I loved the YA novel The Fault in Our Stars, but after I saw the movie version, I had some questions, so I decided to consult the world’s foremost Fault In Our Stars authority, my perfect teenage daughter, Jennifer. Jennifer has gone through at least five copies of the book, including a version in which she crossed out the heroine’s name and replaced it with her own, and another copy where she used different color highlighters to mark the sections where she cried, the exact section where she first fell in love with the book’s hero, and the sentences which she thought would make good song lyrics for a collaboration between Taylor Swift, Lorde and Hermione from the Harry Potter books. She also has a copy where she ripped out the last ten pages and wrote a different ending, in which the hero’s dying words are, “I only wish I could’ve met and loved Jennifer Gelman-Waxner, and that we could’ve made hand-beaded rubber-band bracelets together.”
As everyone probably knows, TFIOS is about a tragic but inspirational love affair between two teenagers with cancer. In the movie, these teenagers are played by Shailene Woodley and Ansel Elgort, and I asked Jennifer, “Now, I think that Shailene and Ansel are fantastic, and not just because their names sound like characters on Game of Thrones. But is it medically true that when teenagers get cancer, their skin becomes even more radiantly flawless?” “SHUT UP!” Jennifer replied. “I knew that you would say something like that, because you’re old and you don’t have a soul! Shailene and Ansel have beautiful skin because they’re filled with poetry and it comes out of their pores!”
Then I asked Jennifer about about the leading characters’ names, which are Hazel Grace Lancaster and Augustus Waters. “I think those are great names,” I said, “but aren’t they a teeny bit like the names you’d give to really attractive Hobbits, or to the main characters on a Victorian soap opera? And why does Augustus always have to call her Hazel Grace, and she keeps calling him by both his names as well?” “YOU ARE SO STUPID!” Jennifer howled. “They have those names because they’re both beautiful human beings who understand the truth of the universe, and if they were named Amy and Bruce they wouldn’t understand ANYTHING!”
I forged ahead, and asked, “Are we allowed to notice how incredibly caucasian this movie is? Everyone in it is seriously white and suburban, and they live in rooms from the Pottery Barn catalogue and drive shiny SUVs, and Augustus wears the most spotless athletic outfits I’ve ever seen. And when the characters go on a trip, they head for Amsterdam, maybe because it’s featured in that travel guide called International Destinations Where White People Will Feel Comfortable.” “YOU ARE SUCH AN UNBELIEVABLE PIG PERSON!” Jennifer screamed. “The characters are white so they can have nice bedspreads and coordinated bedroom wall murals! And they go to Amsterdam for a very good reason! And I’m sure that a lot of minorities live in Amsterdam and ride bicycles and walk along the canals, but maybe they were all at work that day! Did you ever think about that, MOM?”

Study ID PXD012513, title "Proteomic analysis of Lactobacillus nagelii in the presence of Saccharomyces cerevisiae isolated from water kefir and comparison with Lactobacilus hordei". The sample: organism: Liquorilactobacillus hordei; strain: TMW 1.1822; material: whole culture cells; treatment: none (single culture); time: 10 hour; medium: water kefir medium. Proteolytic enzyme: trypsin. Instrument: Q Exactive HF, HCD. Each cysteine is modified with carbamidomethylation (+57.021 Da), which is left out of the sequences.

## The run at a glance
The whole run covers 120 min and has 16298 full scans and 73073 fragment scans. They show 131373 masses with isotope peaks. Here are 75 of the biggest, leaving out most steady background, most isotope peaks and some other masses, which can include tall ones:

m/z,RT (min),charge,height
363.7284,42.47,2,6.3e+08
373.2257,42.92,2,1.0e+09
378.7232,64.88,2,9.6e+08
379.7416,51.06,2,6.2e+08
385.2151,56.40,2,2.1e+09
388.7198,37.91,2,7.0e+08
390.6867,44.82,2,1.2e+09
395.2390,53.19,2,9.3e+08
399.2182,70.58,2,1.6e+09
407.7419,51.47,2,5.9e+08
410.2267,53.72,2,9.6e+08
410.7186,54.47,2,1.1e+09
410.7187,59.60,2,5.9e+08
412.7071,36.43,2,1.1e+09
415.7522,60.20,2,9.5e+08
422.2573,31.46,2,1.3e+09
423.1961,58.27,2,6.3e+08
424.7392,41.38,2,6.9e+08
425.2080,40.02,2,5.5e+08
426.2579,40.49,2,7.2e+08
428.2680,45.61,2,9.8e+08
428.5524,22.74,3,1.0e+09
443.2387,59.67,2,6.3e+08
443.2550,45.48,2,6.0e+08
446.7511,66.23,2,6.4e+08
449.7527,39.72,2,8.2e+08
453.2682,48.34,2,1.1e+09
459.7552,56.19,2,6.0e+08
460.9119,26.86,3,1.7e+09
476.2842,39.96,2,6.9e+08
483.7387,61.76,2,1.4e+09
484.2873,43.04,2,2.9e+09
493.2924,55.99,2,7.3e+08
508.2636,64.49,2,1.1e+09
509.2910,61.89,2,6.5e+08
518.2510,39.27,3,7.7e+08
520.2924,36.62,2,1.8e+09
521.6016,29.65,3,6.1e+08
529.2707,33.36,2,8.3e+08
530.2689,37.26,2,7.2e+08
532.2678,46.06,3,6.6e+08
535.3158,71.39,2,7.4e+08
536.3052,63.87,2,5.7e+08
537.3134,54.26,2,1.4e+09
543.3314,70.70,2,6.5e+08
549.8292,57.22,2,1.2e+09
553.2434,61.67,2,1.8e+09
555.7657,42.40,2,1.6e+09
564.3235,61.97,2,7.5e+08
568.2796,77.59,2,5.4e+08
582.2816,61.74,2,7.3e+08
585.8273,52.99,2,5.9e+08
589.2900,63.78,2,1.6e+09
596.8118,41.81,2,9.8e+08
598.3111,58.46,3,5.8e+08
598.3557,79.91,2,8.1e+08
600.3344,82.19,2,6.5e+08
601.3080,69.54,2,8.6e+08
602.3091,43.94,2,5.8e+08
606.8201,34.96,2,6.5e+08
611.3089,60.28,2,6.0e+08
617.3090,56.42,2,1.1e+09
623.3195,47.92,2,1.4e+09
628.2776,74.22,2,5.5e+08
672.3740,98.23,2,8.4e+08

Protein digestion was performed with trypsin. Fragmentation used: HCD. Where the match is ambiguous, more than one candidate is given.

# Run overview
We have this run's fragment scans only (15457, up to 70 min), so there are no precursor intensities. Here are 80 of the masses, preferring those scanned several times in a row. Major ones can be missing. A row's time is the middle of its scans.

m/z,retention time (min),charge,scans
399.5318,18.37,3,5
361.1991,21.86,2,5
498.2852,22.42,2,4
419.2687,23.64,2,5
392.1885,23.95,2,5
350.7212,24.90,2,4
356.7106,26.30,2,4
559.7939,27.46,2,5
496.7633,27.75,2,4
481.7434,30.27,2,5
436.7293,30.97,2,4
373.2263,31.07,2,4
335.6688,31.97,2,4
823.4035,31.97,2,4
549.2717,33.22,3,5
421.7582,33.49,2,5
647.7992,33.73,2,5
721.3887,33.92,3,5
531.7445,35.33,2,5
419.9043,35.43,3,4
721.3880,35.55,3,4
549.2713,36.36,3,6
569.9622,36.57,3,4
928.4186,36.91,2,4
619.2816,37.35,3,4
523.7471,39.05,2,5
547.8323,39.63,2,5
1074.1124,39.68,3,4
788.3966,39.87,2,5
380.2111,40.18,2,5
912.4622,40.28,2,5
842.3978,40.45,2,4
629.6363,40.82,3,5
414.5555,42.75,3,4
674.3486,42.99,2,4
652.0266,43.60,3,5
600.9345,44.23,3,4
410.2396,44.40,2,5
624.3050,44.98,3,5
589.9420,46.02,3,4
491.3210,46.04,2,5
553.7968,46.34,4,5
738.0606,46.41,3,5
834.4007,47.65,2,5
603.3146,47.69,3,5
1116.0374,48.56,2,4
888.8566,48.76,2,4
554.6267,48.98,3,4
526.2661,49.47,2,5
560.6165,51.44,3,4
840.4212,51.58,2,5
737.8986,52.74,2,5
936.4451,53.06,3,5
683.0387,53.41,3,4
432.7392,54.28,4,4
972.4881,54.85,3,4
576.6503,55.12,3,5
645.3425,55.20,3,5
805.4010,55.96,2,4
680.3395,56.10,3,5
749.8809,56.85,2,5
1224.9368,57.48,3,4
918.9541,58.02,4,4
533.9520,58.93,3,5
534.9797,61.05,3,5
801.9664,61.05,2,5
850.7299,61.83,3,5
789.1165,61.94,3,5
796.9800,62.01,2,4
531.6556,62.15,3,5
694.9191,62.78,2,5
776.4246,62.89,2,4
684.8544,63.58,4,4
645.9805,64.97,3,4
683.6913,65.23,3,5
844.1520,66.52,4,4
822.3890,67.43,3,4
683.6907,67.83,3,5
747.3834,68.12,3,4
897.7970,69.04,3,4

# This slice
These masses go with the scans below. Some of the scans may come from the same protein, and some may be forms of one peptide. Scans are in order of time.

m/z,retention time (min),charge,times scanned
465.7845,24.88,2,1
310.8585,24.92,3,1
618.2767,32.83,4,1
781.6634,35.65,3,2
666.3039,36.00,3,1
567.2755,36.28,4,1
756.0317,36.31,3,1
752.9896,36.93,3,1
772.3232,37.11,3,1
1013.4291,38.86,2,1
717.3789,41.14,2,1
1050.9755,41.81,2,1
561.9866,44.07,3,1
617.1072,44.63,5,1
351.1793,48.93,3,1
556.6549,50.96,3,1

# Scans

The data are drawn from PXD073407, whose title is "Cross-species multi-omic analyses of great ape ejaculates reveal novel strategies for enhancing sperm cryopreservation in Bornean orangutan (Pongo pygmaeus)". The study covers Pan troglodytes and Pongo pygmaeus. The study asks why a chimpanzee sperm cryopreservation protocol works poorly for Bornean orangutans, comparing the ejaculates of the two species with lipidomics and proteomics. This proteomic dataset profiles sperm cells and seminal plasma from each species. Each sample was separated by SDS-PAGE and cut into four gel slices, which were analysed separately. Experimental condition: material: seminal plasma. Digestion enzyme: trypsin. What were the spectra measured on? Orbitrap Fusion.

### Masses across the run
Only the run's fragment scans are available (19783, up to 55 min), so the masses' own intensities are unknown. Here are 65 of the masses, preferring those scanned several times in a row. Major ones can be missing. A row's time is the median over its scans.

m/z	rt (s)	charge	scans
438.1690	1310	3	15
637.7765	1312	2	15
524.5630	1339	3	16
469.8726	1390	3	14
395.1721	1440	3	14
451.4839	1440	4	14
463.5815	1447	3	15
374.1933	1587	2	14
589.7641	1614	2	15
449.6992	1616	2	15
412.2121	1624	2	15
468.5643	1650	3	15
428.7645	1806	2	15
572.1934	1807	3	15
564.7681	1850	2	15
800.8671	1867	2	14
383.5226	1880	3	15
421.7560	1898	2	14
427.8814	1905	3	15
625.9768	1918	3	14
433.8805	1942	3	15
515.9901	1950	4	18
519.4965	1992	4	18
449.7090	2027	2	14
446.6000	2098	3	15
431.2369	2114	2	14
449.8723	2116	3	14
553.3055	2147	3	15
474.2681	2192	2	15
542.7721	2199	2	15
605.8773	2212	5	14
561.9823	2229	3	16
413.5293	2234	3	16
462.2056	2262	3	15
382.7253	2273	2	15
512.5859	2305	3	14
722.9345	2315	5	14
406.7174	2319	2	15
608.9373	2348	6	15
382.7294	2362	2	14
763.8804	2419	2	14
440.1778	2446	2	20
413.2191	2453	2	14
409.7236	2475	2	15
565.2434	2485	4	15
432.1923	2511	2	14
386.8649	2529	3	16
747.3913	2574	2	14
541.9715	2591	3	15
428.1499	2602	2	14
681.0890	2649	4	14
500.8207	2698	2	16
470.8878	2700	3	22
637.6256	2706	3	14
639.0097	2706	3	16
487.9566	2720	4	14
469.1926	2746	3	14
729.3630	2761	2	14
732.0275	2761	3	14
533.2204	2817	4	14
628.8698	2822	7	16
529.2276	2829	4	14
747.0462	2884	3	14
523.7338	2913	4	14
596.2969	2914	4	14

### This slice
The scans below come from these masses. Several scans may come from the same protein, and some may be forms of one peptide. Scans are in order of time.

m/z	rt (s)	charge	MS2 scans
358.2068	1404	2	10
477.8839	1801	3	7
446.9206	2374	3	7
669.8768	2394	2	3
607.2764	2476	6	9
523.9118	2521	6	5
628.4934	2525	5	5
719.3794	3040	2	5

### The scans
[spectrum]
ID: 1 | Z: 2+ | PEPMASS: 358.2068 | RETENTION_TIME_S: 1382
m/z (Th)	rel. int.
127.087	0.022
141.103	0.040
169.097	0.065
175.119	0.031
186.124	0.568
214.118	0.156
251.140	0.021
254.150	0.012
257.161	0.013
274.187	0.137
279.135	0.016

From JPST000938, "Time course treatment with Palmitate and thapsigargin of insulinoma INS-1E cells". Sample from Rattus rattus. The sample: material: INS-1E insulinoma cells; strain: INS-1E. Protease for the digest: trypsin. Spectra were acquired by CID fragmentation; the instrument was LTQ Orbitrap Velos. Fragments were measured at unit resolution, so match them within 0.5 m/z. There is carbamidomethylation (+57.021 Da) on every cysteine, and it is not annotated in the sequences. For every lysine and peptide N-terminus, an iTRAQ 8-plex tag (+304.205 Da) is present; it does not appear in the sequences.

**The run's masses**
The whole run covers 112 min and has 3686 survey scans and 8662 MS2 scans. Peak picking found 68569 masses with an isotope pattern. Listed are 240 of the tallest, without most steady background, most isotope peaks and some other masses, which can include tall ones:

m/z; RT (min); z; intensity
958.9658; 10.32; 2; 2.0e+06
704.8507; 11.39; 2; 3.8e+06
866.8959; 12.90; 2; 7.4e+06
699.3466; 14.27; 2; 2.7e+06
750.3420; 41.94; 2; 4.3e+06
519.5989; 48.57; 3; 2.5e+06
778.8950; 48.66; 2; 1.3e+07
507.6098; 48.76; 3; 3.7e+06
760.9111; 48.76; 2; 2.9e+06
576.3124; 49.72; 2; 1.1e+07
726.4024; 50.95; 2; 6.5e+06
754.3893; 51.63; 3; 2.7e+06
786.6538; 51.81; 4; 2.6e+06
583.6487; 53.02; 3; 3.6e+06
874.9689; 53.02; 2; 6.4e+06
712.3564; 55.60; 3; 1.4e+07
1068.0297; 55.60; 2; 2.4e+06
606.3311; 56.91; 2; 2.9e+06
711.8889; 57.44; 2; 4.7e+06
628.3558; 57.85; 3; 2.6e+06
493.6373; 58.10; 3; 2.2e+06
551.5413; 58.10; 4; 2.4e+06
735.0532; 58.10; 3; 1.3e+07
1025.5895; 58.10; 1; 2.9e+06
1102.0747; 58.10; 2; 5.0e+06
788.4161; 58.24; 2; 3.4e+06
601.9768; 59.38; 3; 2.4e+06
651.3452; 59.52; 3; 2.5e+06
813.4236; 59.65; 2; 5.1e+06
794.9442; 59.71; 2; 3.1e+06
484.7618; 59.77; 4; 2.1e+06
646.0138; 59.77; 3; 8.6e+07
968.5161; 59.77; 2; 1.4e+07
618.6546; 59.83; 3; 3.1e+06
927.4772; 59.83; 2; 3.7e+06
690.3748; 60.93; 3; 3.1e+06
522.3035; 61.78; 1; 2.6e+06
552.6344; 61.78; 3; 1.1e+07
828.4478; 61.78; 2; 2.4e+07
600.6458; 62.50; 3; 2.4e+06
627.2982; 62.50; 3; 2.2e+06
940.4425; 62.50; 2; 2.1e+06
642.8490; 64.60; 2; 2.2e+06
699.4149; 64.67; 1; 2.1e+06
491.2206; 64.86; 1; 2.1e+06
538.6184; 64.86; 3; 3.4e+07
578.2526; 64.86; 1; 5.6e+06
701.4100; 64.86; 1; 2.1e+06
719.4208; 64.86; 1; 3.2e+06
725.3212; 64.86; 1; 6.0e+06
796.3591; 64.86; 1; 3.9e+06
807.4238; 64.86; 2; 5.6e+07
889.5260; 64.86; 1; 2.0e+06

I kept going, because I really needed to know something else: “Jennifer, when Shailene and Ansel are in Amsterdam, they visit the Anne Frank house and have a makeout session in the attic, and everyone standing nearby applauds. Is this a tribute to Justin Bieber’s visit to the Anne Frank house, where he wrote in the guest book that if Anne was alive today, she’d be a Belieber?” “YOU ARE DISGUSTING!” Jennifer yelped, almost unable to speak. “They go to the Anne Frank house because Anne was a sensitive teenager just like them, and I bet that if Anne was alive today she would go see this movie like, TWENTY TIMES! And I think that Shailene would be wonderful in a movie about Anne Frank, and Jennifer Lawrence could play her best friend Caitlin!”
“Alright, let’s just calm down,” I said soothingly.”because I only have one last question. At the end of the movie, all of the teenage girls around me were sobbing, and texting their friends. Do you think that this movie was a realistic portrait of love and illness, or just a wonderful romantic fantasy about incredibly attractive young movie stars trading quips and wearing cute wool hats?” Jennifer took a deep breath and after a long pause she said, “Mom, I’m gonna try not to strangle you, because I know that since you’re over 40 you have brain arthritis and all of your emotions have turned into, like, wads of cholesterol. But this movie told the truth, about how even totally cute people can get sick, but if they meet just the right totally cute other people, then they can support each other and sometimes not say anything at all, because they’re listening to the amazing songs on the soundtrack. And after I saw this movie I knew that someday I will meet a seriously cute boy and that even if he dies I will honor his memory by maintaining my bangs. Because that’s what love means.”
“But what if I died?” I asked. “Well, that would be incredibly sad,” Jennifer said, thoughtfully. “And I would cry really hard and I would miss you forever. But if they made a movie about it, on the opening weekend, it wouldn’t beat, say, X-Men.” “I understand that,” I said. “But would it beat, say, Jersey Boys?” “Duh,” said Jennifer, and then we hugged, because that was all I needed to hear, if you ask me.